Walking and cycling strategy can prevent return to pre-virus traffic gridlock

Walking and cycling strategy can prevent return to pre-virus traffic gridlock

As published in The Yorkshire Post on Tuesday 19 May

Social distancing saves lives: but it means we will need big changes if we are to keep South Yorkshire’s transport system working safely. I want to make sure those changes leave a lasting legacy of good from this awful crisis – by super-charging our efforts to get people out of their cars, on their feet and on their bikes.

As the Mayor of Sheffield City Region, I’m working to protect our public transport in this pandemic. I’ve secured more than £11m to keep our buses and trams running, but social distancing has inevitably reduced capacity on our buses, trams and trains to a fraction of what it was – and we need to keep seats free for key workers and essential journeys.

If people turn to their cars instead, the result will be gridlock. During the lockdown, we have all got used to spending more time in our immediate neighbourhood. Cars have remained on the drive as we’ve walked or cycled to the shops. If we can make this the new normal as lockdown measures are eased, it will help keep us moving – and bring many other benefits as well.

But if we are to ask people to leave the car behind, we have to make it safe and practical. That’s why my Active Travel Commissioner Dame Sarah Storey and I wrote to the Prime Minister to ask the Government to put walking and cycling at the heart of the country’s recovery plan.

I’m delighted they have announced new funding for active travel both nationally and locally. Across the UK £250m has been made available, with a further £2bn of investment planned over the coming years. In South Yorkshire, I had already secured £166m from the Transforming Cities Fund, half of which will be spent on active travel.

The benefits are enormous: for our health, for the NHS and for the planet. Incorporating exercise into our daily lives by walking to school and cycling to the shops reduces the risk of obesity and type 2 diabetes.

During the pandemic, we’ve all worked hard to protect the NHS – by making changes we can continue this for the long-term, reducing admissions and pressure on hospitals.

The drop in the use of cars also helps the health of our planet. Pollution levels have decreased globally during this pandemic; I do not want to see them go back to the unacceptable levels we have seen before.

I’m determined South Yorkshire plays its part in making these changes.

We already enjoy a fantastic relationship with elite cycling, with thousands coming out to watch the pros race through our beautiful countryside. And while we haven’t been able to enjoy the Tour De Yorkshire this year, people across the region have been getting out on the bikes in their droves.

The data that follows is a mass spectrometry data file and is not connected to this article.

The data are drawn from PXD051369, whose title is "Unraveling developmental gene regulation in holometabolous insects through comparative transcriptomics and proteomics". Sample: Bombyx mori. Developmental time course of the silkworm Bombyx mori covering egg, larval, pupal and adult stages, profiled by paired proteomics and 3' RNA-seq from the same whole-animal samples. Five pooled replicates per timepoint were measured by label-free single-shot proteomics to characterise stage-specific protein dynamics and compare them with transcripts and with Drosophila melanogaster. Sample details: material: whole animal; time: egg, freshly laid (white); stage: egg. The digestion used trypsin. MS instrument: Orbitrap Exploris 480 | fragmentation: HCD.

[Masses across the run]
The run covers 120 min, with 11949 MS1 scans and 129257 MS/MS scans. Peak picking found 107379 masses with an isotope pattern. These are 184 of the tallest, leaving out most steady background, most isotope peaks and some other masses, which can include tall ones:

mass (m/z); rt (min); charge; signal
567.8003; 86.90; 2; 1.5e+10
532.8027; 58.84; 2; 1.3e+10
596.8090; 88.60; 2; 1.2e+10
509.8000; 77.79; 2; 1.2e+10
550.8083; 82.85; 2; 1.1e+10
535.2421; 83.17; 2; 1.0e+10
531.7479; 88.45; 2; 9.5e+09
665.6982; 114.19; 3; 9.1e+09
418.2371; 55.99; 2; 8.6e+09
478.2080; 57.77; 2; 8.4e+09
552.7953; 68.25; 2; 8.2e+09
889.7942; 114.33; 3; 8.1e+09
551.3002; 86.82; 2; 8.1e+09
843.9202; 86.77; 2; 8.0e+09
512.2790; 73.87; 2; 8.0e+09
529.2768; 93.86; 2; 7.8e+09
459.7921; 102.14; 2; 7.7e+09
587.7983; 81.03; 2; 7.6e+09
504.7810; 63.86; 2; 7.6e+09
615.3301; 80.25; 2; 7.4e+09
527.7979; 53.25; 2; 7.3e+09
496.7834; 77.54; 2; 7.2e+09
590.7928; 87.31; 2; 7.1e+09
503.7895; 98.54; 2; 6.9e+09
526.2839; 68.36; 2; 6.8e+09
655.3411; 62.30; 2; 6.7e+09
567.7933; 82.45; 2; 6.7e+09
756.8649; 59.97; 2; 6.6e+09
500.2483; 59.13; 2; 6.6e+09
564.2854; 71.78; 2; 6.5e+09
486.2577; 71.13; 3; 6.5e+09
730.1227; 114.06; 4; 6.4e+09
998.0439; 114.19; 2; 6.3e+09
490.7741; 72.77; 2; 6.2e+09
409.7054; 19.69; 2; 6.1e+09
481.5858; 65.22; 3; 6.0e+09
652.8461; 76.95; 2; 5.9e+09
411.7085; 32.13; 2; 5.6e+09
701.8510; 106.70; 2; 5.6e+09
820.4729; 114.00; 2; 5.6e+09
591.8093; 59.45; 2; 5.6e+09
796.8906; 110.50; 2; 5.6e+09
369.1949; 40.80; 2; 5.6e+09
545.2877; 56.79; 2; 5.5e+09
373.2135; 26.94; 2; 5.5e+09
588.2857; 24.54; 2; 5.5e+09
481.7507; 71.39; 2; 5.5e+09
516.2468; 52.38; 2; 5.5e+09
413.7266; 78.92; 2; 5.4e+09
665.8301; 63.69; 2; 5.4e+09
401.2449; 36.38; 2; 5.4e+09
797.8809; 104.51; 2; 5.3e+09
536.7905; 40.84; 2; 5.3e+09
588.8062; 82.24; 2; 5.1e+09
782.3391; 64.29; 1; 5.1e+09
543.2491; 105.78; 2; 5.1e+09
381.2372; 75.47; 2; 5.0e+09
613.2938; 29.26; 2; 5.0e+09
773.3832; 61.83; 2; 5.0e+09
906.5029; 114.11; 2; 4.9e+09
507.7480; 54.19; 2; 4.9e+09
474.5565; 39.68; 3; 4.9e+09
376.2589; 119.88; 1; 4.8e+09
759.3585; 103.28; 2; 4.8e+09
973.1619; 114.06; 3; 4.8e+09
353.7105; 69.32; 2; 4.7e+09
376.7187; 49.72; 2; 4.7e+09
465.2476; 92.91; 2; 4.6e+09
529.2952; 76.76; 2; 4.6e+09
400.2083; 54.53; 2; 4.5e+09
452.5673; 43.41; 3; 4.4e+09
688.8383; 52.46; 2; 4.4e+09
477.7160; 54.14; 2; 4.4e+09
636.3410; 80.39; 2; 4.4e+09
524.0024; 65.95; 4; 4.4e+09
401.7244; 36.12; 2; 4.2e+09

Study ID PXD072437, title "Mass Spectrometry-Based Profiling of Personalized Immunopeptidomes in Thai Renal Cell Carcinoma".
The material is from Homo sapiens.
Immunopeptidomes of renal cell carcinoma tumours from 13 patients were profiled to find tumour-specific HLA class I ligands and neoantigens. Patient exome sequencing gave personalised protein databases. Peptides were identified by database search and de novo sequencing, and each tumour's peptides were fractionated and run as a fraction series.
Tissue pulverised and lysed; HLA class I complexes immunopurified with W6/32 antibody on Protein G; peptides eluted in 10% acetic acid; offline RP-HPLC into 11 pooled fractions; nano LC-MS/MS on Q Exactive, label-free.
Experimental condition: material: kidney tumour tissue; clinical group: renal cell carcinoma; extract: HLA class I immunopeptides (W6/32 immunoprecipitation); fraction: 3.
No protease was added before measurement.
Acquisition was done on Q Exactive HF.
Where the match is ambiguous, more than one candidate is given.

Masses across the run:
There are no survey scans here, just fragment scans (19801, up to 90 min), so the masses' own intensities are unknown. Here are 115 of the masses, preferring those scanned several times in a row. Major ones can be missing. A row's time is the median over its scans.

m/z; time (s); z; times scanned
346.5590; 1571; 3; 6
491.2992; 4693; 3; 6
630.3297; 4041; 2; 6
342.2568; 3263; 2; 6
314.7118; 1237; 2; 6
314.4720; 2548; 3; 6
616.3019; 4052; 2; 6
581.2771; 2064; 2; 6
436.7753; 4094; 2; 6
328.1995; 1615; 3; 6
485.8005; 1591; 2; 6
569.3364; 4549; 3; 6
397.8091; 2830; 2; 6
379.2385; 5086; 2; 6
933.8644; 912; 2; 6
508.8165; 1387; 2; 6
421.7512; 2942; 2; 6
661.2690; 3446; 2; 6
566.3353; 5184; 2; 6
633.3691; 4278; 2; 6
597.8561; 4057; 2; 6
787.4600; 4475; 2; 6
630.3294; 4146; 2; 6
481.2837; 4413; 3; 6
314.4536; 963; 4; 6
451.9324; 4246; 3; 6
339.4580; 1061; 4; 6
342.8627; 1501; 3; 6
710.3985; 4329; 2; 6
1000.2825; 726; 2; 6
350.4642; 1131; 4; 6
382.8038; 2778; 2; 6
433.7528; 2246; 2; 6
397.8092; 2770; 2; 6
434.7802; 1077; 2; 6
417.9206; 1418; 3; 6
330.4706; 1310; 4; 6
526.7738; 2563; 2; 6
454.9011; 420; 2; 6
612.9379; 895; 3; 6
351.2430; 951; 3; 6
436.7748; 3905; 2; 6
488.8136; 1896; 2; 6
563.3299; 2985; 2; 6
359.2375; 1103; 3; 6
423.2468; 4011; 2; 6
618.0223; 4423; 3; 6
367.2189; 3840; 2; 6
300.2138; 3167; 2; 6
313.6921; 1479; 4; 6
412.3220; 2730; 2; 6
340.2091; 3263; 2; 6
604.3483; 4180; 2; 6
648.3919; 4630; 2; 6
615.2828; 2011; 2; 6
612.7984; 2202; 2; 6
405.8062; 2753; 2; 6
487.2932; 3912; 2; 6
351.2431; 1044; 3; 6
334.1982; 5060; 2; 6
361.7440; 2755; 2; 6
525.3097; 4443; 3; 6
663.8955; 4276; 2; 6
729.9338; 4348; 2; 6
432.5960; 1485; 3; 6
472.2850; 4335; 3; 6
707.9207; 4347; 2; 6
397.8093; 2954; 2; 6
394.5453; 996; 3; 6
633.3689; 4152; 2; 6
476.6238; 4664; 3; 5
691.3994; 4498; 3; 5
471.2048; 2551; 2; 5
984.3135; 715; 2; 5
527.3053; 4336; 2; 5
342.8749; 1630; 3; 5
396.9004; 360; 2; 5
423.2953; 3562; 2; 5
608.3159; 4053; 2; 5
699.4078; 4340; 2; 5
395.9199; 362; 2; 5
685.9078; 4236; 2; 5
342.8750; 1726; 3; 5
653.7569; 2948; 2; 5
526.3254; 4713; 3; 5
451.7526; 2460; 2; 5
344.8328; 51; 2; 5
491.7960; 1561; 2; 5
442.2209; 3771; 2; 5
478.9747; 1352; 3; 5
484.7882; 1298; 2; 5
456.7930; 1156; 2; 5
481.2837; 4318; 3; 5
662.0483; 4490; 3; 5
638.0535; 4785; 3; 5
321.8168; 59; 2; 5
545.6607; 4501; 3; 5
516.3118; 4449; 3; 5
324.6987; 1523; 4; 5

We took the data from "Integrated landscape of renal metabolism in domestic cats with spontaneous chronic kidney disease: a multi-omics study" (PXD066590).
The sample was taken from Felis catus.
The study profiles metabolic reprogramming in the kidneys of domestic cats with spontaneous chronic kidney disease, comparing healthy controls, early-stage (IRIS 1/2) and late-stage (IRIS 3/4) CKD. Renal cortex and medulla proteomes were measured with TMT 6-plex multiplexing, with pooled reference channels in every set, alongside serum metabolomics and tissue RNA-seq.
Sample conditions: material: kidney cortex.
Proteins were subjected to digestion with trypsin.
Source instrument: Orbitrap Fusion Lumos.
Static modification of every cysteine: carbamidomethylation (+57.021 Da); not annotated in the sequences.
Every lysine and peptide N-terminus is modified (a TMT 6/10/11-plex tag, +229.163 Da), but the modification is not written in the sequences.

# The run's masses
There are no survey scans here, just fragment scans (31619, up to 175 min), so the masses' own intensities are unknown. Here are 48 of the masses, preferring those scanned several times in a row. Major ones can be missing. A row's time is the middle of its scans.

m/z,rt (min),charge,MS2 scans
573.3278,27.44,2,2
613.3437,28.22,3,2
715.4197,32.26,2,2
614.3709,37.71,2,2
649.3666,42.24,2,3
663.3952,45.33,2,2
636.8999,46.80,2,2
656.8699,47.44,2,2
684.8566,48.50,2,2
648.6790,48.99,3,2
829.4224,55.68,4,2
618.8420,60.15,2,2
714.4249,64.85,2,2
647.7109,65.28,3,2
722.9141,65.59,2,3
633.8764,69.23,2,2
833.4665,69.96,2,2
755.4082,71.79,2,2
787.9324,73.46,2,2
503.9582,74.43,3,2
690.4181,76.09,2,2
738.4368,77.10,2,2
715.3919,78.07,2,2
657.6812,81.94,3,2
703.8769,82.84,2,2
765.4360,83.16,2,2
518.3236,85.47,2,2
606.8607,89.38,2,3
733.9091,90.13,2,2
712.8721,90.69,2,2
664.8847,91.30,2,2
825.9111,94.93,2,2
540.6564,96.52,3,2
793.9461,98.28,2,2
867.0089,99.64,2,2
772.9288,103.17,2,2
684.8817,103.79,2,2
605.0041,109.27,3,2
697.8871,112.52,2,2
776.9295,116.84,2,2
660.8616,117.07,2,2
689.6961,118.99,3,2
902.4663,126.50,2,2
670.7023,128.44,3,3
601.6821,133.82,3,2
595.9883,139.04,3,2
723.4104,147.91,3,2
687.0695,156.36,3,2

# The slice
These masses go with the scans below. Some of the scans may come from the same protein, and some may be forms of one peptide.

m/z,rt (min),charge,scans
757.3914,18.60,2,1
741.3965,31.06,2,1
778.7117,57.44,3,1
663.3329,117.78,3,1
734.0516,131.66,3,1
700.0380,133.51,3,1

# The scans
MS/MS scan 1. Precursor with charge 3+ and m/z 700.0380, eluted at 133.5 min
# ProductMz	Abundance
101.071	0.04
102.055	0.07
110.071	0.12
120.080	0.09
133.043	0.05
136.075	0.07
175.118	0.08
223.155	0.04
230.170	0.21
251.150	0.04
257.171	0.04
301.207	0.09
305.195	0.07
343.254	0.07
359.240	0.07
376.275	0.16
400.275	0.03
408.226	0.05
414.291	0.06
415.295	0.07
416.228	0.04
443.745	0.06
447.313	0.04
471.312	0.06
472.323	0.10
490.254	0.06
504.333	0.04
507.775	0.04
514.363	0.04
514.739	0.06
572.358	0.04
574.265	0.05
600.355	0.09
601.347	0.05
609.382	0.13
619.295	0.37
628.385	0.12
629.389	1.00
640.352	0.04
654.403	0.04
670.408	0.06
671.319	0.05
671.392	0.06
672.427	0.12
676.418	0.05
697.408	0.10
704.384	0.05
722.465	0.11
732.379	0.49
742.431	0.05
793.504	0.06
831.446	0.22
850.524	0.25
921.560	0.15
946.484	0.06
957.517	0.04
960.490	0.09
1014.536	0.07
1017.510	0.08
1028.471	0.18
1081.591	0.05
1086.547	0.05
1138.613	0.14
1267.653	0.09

I have put active travel at the heart of my transport strategy for South Yorkshire, committing to improving walking and cycling infrastructure. Dame Sarah and I will soon publish an ambitious 20-year vision for enabling more people to travel on foot or by bike.

We have already been leading the way. Our 2040 network will connect our town centres and be safe and accessible for all. It is an ambitious plan to make South Yorkshire a place where people get on their bike or walk for the majority of everyday journeys.

We are taking steps to make this happen now as we emerge from lockdown. To enable more people to walk and cycling during a time of social distancing, Dame Sarah and I are working with our local authorities and communities to install temporary walking and cycling infrastructure across our region.

We have received more than 750 comments on our interactive map, which allows people to highlight areas where social distancing is not possible for those walking or cycling. Sheffield has already announced a wave of measures, including the pedestrianisation of one of the city centre’s most popular spots for independent traders.

I am pleased local authorities are making space for active travel on our region’s roads but they must act with urgency to ensure we do not return to the congested, polluted roads we had before the virus hit. To do that, we need funding and support from central government. We need the Government to follow through on their new enthusiasm if we are going to continue to protect the NHS and save lives as we recover from the coronavirus pandemic.

But the aim should not be to go back to the status quo, it should be to make this a moment of fundamental change for our region and our country.

Active travel should be part of an even wider strategy – a green new deal to transform our economy, create millions of new jobs, and counter the economic damage the pandemic has caused.

If we do nothing, the quiet roads, clear air and safer streets we have been experiencing will soon become a distant memory as gridlock, pollution and danger returns. That would be a colossal waste.

We’ve had a glimpse of what can be; now we need to seize the opportunity with both hands.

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